Title

TLR3 Is Essential for the Induction of Protective Immunity against Punta Toro Virus Infection by the Double-Stranded RNA (dsRNA), Poly(I:C12U), but not Poly(I:C): Differential Recognition of Synthetic dsRNA Molecules

Document Type

Article

Journal/Book Title/Conference

Journal of Immunology

Volume

178

Issue

8

Publisher

American Association of Immunologists

Publication Date

2007

First Page

5200

Last Page

5208

Abstract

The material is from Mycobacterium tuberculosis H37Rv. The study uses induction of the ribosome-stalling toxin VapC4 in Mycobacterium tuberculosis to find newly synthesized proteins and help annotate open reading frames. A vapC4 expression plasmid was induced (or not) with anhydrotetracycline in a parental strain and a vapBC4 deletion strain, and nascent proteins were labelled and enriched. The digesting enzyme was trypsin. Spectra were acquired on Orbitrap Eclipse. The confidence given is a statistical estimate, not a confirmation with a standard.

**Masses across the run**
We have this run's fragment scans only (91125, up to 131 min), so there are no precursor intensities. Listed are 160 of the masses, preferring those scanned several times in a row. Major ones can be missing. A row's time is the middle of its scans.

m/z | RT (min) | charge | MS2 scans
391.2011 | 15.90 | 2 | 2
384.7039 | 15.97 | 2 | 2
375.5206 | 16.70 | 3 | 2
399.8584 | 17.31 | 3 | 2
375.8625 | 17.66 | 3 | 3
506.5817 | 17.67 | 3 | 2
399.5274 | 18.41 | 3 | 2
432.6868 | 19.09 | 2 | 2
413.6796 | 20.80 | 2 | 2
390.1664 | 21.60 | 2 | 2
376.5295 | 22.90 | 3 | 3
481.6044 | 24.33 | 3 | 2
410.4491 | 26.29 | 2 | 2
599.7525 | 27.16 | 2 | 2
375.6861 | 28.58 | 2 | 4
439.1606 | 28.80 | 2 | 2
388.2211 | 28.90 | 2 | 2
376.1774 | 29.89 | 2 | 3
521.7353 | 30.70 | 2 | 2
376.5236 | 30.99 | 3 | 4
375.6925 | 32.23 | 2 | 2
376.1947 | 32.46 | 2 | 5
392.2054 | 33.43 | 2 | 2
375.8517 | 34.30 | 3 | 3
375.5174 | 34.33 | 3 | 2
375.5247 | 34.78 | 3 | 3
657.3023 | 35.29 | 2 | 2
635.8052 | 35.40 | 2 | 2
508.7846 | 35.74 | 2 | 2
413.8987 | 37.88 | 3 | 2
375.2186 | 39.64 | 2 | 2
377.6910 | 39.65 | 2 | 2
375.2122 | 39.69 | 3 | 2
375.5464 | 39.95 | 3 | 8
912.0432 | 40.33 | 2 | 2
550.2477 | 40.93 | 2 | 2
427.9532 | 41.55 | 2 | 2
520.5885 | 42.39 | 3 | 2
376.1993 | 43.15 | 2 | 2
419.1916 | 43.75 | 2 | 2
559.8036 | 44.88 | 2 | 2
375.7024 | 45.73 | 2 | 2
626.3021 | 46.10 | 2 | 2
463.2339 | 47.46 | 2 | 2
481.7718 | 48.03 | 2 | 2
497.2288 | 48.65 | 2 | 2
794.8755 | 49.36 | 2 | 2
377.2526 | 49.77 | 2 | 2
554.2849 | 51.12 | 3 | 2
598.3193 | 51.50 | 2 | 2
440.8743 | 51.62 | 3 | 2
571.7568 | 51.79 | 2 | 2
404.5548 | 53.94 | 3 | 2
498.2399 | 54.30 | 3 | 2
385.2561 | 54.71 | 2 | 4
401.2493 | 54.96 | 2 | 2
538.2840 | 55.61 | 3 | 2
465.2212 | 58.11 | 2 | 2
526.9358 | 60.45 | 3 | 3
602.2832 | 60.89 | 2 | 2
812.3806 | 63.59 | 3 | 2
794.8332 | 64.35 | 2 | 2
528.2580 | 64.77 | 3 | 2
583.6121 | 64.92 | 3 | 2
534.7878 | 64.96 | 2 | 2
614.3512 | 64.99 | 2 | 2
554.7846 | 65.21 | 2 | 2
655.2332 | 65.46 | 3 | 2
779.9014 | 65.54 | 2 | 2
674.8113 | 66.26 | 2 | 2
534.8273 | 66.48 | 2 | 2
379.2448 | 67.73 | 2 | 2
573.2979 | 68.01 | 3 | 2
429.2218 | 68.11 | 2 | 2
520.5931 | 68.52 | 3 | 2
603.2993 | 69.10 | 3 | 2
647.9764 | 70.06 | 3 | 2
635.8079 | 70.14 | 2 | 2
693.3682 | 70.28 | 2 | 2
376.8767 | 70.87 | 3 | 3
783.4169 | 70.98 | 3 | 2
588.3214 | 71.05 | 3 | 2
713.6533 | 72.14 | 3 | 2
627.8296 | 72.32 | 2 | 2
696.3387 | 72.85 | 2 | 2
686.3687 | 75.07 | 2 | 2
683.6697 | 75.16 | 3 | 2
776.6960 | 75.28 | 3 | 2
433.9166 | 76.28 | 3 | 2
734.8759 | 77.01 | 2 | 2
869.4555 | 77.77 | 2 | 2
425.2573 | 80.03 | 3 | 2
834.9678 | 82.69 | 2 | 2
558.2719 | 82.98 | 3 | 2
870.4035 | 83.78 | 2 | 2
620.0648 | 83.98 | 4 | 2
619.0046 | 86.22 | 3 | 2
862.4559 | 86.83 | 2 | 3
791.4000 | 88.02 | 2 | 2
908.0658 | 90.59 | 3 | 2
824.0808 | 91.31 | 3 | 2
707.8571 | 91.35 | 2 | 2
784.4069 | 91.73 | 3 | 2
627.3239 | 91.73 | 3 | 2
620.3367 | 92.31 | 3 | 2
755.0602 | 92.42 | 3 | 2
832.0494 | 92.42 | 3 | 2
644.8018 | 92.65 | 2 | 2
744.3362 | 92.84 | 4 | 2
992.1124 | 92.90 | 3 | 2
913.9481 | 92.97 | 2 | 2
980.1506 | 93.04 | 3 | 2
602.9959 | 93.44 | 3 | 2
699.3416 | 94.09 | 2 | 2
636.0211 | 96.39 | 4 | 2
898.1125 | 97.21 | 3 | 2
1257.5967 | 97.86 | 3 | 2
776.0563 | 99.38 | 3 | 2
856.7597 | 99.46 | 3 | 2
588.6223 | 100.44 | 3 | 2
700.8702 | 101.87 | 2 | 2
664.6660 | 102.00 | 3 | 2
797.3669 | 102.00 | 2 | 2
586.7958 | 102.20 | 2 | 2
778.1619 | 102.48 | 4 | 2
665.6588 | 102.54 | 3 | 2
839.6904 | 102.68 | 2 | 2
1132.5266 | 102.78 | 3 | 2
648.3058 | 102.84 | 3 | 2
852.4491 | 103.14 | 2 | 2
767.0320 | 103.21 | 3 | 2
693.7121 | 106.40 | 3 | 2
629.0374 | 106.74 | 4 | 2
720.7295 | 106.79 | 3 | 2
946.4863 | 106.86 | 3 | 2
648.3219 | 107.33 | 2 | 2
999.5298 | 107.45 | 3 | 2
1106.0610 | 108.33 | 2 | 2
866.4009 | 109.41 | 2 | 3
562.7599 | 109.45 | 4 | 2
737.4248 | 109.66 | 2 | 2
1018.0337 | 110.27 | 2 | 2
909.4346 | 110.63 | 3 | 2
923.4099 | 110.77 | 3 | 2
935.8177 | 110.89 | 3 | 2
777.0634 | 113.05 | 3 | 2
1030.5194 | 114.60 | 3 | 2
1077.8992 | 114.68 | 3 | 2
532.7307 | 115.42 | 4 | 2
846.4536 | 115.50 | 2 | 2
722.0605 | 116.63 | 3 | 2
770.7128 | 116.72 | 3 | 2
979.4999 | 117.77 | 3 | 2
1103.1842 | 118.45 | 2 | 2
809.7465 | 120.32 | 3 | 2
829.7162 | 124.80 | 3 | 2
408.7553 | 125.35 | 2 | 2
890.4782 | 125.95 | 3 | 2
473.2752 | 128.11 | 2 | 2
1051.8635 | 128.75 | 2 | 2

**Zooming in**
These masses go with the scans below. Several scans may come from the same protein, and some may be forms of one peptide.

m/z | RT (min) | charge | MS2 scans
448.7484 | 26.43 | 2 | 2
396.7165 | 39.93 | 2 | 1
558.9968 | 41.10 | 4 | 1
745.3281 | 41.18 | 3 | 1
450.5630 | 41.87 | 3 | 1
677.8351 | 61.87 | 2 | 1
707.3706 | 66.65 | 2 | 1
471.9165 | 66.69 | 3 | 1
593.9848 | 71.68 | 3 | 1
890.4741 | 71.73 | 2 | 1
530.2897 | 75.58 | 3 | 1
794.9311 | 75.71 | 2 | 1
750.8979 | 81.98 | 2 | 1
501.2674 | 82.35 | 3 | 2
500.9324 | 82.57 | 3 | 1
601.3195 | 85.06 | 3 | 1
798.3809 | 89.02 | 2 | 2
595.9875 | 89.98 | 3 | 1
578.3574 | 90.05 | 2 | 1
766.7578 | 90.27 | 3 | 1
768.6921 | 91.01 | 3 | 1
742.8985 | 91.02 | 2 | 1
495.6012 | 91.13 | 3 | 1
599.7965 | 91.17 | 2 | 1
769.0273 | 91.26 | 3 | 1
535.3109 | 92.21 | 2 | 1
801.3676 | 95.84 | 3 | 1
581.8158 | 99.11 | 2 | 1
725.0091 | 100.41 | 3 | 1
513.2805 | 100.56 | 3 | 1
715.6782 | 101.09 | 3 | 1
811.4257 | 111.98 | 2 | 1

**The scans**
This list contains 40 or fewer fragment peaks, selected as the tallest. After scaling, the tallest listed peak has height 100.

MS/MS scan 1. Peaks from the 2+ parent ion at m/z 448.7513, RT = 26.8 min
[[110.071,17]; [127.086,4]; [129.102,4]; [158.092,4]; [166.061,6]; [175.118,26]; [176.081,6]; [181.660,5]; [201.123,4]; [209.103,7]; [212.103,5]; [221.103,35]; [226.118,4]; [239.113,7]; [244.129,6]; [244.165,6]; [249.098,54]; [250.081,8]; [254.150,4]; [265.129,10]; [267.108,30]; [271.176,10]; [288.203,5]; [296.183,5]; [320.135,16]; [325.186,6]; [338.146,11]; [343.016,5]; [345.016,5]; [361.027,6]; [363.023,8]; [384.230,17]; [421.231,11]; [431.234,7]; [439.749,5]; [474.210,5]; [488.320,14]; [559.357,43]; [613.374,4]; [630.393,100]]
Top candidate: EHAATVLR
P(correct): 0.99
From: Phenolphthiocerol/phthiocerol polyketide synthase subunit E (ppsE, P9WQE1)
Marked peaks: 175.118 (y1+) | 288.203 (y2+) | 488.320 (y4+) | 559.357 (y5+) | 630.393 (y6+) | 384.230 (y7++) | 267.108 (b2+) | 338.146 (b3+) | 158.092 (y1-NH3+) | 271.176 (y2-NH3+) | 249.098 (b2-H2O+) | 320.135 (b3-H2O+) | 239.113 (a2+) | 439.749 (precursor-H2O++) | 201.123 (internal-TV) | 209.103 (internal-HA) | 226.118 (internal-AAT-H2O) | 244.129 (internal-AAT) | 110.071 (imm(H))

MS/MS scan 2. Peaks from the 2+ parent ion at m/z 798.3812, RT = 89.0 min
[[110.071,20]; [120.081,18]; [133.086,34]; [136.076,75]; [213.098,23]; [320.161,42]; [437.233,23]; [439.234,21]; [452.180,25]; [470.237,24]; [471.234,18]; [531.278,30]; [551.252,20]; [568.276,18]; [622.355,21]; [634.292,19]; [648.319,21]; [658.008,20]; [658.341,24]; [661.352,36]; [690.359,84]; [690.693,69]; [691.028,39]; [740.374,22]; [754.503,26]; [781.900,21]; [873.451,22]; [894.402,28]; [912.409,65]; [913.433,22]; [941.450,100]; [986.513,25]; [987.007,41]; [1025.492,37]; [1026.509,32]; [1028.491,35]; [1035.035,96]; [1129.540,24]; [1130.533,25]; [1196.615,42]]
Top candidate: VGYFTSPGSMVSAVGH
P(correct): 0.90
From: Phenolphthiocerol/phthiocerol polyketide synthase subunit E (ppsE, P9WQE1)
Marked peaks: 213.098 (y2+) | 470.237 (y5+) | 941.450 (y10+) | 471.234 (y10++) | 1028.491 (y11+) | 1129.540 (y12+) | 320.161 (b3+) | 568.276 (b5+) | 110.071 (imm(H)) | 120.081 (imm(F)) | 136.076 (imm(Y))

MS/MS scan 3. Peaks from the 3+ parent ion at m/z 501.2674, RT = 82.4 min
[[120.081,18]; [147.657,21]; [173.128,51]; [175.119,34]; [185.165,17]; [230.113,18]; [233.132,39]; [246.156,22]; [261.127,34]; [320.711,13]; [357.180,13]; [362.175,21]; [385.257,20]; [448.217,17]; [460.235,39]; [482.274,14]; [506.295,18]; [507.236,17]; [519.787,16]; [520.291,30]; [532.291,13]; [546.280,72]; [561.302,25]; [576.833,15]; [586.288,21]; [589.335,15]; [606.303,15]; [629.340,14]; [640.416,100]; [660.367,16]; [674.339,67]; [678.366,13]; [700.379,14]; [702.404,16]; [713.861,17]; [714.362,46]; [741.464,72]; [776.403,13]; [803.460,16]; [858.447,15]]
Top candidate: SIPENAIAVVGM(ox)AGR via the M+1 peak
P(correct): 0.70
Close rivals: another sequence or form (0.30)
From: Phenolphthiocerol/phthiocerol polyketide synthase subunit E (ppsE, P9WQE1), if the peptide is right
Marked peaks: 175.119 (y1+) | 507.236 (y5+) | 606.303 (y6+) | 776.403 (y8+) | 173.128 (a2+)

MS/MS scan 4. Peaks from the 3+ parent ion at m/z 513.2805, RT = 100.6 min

In the wake of RNA virus infections, dsRNA intermediates are often generated. These viral pathogen-associated molecular patterns can be sensed by a growing number of host cell cytosolic proteins and TLR3, which contribute to the induction of antiviral defenses. Recent evidence indicates that melanoma differentiation-associated gene-5 is the prominent host component mediating IFN production after exposure to the dsRNA analog, poly(I:C). We have previously reported that Punta Toro virus (PTV) infection in mice is exquisitely sensitive to treatment with poly(I:C12U), a dsRNA analog that has a superior safety profile while maintaining the beneficial activity of the parental poly(I:C) in the induction of innate immune responses. The precise host factor(s) mediating protective immunity following its administration remain to be elucidated. To assess the role of TLR3 in this process, mice lacking the receptor were used to investigate the induction of protective immunity, type I IFNs, and IL-6 following treatment. Unlike wild-type mice, those lacking TLR3 were not protected against PTV infection following poly(I:C12U) therapy and failed to produce IFN-{alpha}, IFN-beta, and IL-6. In contrast, poly(I:C) treatment significantly protected TLR3–/– mice from lethal challenge despite some deficiencies in cytokine induction. There was no indication that the lack of protection was due to the fact that TLR3-deficient mice had a reduced capacity to fight infection because they were not found to be more susceptible to PTV. We conclude that TLR3 is essential to the induction of antiviral activity elicited by poly(I:C12U), which does not appear to be recognized by the cytosolic sensor of poly(I:C), melanoma differentiation-associated gene-5.